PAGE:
BY ANNIE PATRICK
Lyric coloratura soprano Emma Matthews is a woman on a mission: Not only is she singing Leila in West Australian Opera’s current production of Bizet’s The Pearl Fishers; she is introducing her new CD Agony and Ecstasy; as well as instigating a mentoring programme for young finalists in the Australian Singing Competition.
This is her third outing as Leila, the sacred virgin who breaks her vows for love. Earlier this year she performed the role in OA’s Melbourne production and she believes that working with different casts offers new opportunities for portraying this young woman who has been chosen (or bought) to become the High Priestess: “ It’s a great honour for Leila. Initially she’s nervous, innocent and excited, and doesn’t quite know how to react when she is threatened with death if she does not fulfill her protective duties (and remain a virgin).”
However, Emma believes that, as a singer, she must also portray Leila as a very strong woman, and vocally trace her dramatic progress from a light lyric in Act One to a deeper, darker emotional response in Acts Two and Three when she (Leila) realises that her lover, Nadir, is going to die. She pleads with Zurga for mercy in a climactic scena that extends through to the finale when the lovers escape. The role really shows her full vocal range and she’s very comfortable with Bizet’s music.
Technically speaking, Emma says that bel canto means beautiful singing, and that is what she brings to all her roles: “I think the core of my voice is a beautiful sound—but to add drama, I have to be a bit un-bel canto, and that’s a challenge.” However, she believes that with conductor Brad Cohen in the pit (conducting from his revised Peters’ Edition) she has the necessary support for the diverse vocal challenges of this role.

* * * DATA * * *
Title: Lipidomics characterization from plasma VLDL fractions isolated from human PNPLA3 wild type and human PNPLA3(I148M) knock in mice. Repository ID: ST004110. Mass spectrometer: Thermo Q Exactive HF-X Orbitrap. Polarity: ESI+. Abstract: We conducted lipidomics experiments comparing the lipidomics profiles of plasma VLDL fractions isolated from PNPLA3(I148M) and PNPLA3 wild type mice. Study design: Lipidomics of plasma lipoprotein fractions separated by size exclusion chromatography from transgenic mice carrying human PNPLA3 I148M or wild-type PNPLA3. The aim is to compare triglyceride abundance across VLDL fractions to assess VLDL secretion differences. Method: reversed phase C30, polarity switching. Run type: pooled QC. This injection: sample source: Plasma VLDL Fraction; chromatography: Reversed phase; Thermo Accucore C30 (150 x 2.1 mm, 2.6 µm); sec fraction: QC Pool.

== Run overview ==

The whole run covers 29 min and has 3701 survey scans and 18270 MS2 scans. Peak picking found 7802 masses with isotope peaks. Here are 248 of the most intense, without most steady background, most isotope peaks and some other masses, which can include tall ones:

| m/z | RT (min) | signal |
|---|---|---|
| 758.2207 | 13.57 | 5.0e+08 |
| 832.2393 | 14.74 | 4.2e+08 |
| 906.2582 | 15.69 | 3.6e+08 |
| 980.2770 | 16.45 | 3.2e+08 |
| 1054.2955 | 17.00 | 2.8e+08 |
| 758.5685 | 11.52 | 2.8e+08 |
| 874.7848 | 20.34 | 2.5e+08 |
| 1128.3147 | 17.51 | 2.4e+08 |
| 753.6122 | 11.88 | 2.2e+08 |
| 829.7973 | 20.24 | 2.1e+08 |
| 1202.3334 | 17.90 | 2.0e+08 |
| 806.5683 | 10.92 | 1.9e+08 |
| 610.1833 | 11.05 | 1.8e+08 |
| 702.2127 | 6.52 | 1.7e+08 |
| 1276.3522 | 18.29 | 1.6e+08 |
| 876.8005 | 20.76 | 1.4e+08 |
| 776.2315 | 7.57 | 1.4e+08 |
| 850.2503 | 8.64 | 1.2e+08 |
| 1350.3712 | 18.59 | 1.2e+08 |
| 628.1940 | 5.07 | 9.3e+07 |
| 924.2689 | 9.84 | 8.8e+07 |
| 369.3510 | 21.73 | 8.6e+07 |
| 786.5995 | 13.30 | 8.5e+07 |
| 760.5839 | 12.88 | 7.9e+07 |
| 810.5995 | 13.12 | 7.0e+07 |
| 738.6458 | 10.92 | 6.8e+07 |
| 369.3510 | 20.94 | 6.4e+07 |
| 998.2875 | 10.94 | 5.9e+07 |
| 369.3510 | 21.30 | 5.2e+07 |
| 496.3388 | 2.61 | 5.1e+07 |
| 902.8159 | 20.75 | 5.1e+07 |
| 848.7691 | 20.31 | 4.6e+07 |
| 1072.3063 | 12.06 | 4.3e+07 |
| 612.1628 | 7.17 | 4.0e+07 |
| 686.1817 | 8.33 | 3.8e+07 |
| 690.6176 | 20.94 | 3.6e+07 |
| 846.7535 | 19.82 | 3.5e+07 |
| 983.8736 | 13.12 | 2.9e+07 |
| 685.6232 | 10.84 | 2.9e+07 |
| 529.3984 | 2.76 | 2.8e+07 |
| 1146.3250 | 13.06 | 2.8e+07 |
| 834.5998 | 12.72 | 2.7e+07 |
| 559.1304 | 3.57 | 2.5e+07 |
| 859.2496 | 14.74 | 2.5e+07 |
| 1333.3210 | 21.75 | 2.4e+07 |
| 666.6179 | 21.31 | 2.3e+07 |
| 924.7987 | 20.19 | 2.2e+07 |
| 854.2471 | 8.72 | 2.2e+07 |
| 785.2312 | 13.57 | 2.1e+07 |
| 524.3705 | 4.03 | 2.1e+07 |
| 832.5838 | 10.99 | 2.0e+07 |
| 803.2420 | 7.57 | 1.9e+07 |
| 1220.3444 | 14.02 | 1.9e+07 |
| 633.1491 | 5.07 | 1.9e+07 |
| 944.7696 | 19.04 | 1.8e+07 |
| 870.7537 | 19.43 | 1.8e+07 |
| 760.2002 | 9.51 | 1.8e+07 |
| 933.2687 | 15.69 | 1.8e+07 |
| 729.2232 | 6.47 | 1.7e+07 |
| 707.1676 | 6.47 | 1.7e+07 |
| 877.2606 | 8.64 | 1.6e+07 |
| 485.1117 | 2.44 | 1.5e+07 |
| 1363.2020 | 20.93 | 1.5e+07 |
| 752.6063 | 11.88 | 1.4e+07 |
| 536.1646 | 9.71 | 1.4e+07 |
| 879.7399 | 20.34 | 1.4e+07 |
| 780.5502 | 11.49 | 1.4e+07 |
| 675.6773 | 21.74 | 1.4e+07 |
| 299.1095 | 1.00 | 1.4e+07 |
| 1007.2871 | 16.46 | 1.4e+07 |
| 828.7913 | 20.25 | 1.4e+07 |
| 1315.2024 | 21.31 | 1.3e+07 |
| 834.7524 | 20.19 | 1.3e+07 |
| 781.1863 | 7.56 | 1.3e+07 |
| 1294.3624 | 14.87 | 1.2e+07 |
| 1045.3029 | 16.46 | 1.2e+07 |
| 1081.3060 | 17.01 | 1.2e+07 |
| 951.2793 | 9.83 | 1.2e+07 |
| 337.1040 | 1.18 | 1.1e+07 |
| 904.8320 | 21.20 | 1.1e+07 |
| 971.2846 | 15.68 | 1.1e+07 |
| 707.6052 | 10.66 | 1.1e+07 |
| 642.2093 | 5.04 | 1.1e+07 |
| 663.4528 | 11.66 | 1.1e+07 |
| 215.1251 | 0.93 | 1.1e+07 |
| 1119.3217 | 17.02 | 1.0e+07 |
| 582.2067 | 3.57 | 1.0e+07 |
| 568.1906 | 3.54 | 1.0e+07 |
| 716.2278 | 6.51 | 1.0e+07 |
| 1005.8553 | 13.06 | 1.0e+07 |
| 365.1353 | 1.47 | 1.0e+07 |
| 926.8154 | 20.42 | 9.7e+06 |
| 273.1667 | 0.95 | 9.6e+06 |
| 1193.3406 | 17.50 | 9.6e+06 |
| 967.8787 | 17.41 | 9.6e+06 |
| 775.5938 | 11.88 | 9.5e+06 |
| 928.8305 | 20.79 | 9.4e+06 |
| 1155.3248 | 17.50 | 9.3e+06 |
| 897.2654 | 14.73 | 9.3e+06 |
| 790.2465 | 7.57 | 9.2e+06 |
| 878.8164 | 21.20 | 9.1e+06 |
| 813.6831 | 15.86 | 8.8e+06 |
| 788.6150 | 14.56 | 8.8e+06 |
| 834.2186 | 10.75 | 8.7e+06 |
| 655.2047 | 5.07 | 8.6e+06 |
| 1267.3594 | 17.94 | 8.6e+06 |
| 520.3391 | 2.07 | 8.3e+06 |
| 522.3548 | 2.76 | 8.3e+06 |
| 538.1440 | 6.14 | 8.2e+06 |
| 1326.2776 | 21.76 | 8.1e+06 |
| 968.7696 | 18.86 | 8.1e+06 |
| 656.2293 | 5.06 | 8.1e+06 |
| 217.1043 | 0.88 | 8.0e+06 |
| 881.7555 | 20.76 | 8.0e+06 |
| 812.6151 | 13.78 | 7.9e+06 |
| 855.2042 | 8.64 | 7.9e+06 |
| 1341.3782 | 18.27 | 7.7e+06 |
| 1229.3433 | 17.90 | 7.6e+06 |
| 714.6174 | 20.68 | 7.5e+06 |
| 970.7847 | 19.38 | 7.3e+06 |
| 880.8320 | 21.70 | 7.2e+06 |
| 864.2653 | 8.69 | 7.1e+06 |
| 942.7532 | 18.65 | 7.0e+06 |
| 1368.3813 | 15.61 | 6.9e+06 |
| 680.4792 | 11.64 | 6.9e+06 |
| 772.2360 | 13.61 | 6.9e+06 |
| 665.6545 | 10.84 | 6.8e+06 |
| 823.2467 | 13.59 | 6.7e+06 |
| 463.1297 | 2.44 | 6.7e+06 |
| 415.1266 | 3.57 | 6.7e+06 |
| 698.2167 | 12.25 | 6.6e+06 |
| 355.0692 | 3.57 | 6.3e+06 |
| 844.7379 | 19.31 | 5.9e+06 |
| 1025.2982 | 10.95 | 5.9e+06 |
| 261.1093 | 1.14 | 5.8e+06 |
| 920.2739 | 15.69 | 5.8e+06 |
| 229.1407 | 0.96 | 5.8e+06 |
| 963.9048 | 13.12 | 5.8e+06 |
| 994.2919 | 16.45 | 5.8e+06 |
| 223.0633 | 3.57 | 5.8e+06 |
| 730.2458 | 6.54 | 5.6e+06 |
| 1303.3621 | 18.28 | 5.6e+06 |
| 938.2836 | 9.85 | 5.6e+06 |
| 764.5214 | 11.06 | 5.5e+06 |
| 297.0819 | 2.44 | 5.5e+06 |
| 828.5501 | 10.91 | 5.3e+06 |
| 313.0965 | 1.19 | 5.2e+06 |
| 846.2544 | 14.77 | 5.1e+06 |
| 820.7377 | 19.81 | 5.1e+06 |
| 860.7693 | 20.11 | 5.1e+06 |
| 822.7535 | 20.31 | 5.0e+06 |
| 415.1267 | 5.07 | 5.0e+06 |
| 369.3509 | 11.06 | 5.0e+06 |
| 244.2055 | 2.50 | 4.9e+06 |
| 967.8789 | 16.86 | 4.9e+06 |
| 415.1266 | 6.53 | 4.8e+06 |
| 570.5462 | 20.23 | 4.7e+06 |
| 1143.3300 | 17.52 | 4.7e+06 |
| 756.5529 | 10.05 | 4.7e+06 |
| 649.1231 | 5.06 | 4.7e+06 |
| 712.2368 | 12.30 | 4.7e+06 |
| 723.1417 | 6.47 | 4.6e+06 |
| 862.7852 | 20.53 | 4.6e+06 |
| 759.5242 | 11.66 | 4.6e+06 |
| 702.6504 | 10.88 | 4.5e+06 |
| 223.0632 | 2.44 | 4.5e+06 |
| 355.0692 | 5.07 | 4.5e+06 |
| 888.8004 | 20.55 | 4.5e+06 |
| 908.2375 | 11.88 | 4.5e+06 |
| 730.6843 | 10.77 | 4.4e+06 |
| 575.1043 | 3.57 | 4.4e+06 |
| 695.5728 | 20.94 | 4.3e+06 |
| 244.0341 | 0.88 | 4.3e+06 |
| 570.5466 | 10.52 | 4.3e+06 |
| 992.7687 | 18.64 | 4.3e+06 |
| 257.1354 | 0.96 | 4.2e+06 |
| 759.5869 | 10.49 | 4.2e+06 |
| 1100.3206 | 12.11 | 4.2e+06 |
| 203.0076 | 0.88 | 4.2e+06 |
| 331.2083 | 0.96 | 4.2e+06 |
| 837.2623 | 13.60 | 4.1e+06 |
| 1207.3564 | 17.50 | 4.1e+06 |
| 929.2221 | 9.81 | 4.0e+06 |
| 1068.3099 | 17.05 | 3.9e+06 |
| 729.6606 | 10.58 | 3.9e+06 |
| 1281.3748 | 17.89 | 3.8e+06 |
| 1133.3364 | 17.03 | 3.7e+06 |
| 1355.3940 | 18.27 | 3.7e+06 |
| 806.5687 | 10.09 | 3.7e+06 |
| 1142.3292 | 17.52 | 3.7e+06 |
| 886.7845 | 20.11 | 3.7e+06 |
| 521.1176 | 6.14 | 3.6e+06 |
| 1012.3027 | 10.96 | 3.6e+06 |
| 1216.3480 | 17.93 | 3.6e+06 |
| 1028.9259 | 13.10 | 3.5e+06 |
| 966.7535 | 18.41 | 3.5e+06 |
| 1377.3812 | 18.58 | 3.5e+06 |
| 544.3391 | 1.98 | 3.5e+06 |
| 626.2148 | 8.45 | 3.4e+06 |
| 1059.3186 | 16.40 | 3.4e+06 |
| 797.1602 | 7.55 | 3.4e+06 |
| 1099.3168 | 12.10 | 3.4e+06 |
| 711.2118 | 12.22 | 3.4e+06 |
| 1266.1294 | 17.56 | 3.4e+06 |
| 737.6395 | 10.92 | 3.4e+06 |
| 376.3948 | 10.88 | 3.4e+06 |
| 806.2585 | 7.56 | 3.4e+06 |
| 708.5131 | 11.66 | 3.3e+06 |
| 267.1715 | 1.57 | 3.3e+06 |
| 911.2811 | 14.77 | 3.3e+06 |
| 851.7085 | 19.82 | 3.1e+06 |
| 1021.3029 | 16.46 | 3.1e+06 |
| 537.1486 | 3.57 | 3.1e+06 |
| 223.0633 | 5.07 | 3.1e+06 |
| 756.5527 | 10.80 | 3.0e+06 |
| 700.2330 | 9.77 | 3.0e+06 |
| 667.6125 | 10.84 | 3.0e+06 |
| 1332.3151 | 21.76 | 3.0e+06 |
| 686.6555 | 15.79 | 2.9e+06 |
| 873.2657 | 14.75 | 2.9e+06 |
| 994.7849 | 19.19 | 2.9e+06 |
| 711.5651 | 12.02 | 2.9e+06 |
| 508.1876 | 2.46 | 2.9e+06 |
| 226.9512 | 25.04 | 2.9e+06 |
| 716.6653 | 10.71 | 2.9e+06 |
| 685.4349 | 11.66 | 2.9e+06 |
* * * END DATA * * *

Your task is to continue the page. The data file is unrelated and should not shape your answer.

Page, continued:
Speaking of diverse vocal challenges, she refers to her new CD Agony and Ecstasy, recently issued by ABC Classics. Putting down arias from La Traviata on CD brought back memories of her performances of Violetta in OA’s Traviata on the Harbour, a role she shared with another WA soprano Rachelle Durkin. She recalls “I played safe on stage initially. It took me a lot of time to find the guts that Lyndon Terracini wanted. He wanted fury, pain—he wanted every emotion possible.”
Five years on, this is the emotional response she has brought to recording Agony and Ecstasy, conducted by Andrea Molino. Unbelievably, it was cut in just four days; rehearse and record. It was hard work, encompassing a wide range of dramatic intensity: “Particularly Violetta’s angry Sempre Libera, and then [in the finale] suddenly dying, the voice hardly there. I’m really proud of it. It’s me grown up!”
Recalling her early days as a student at WAAPA, Emma pays special tribute to her singing teacher, Megan Sutton. “She really encouraged me to sing with my natural colour, my natural instrument……I took little steps with her, I never did the big arias. She guided me really very sensibly.” Later, OA’s Moffatt Oxenbould mentored her, giving her small roles, all the small Mozart parts, before casting her in the bigger bel canto roles.
This advice and care has taken Emma into the third project mentioned above: “Now I am running a mentoring programme, matching mentors with ASC finalists. Many of my colleagues have stepped up, donating their time and offering both expertise and advice: Not as a teacher, but someone who can share their professional experiences. I was embraced by a whole troop of mentors and now it’s time to give something back.”
West Australian Opera April Newsletter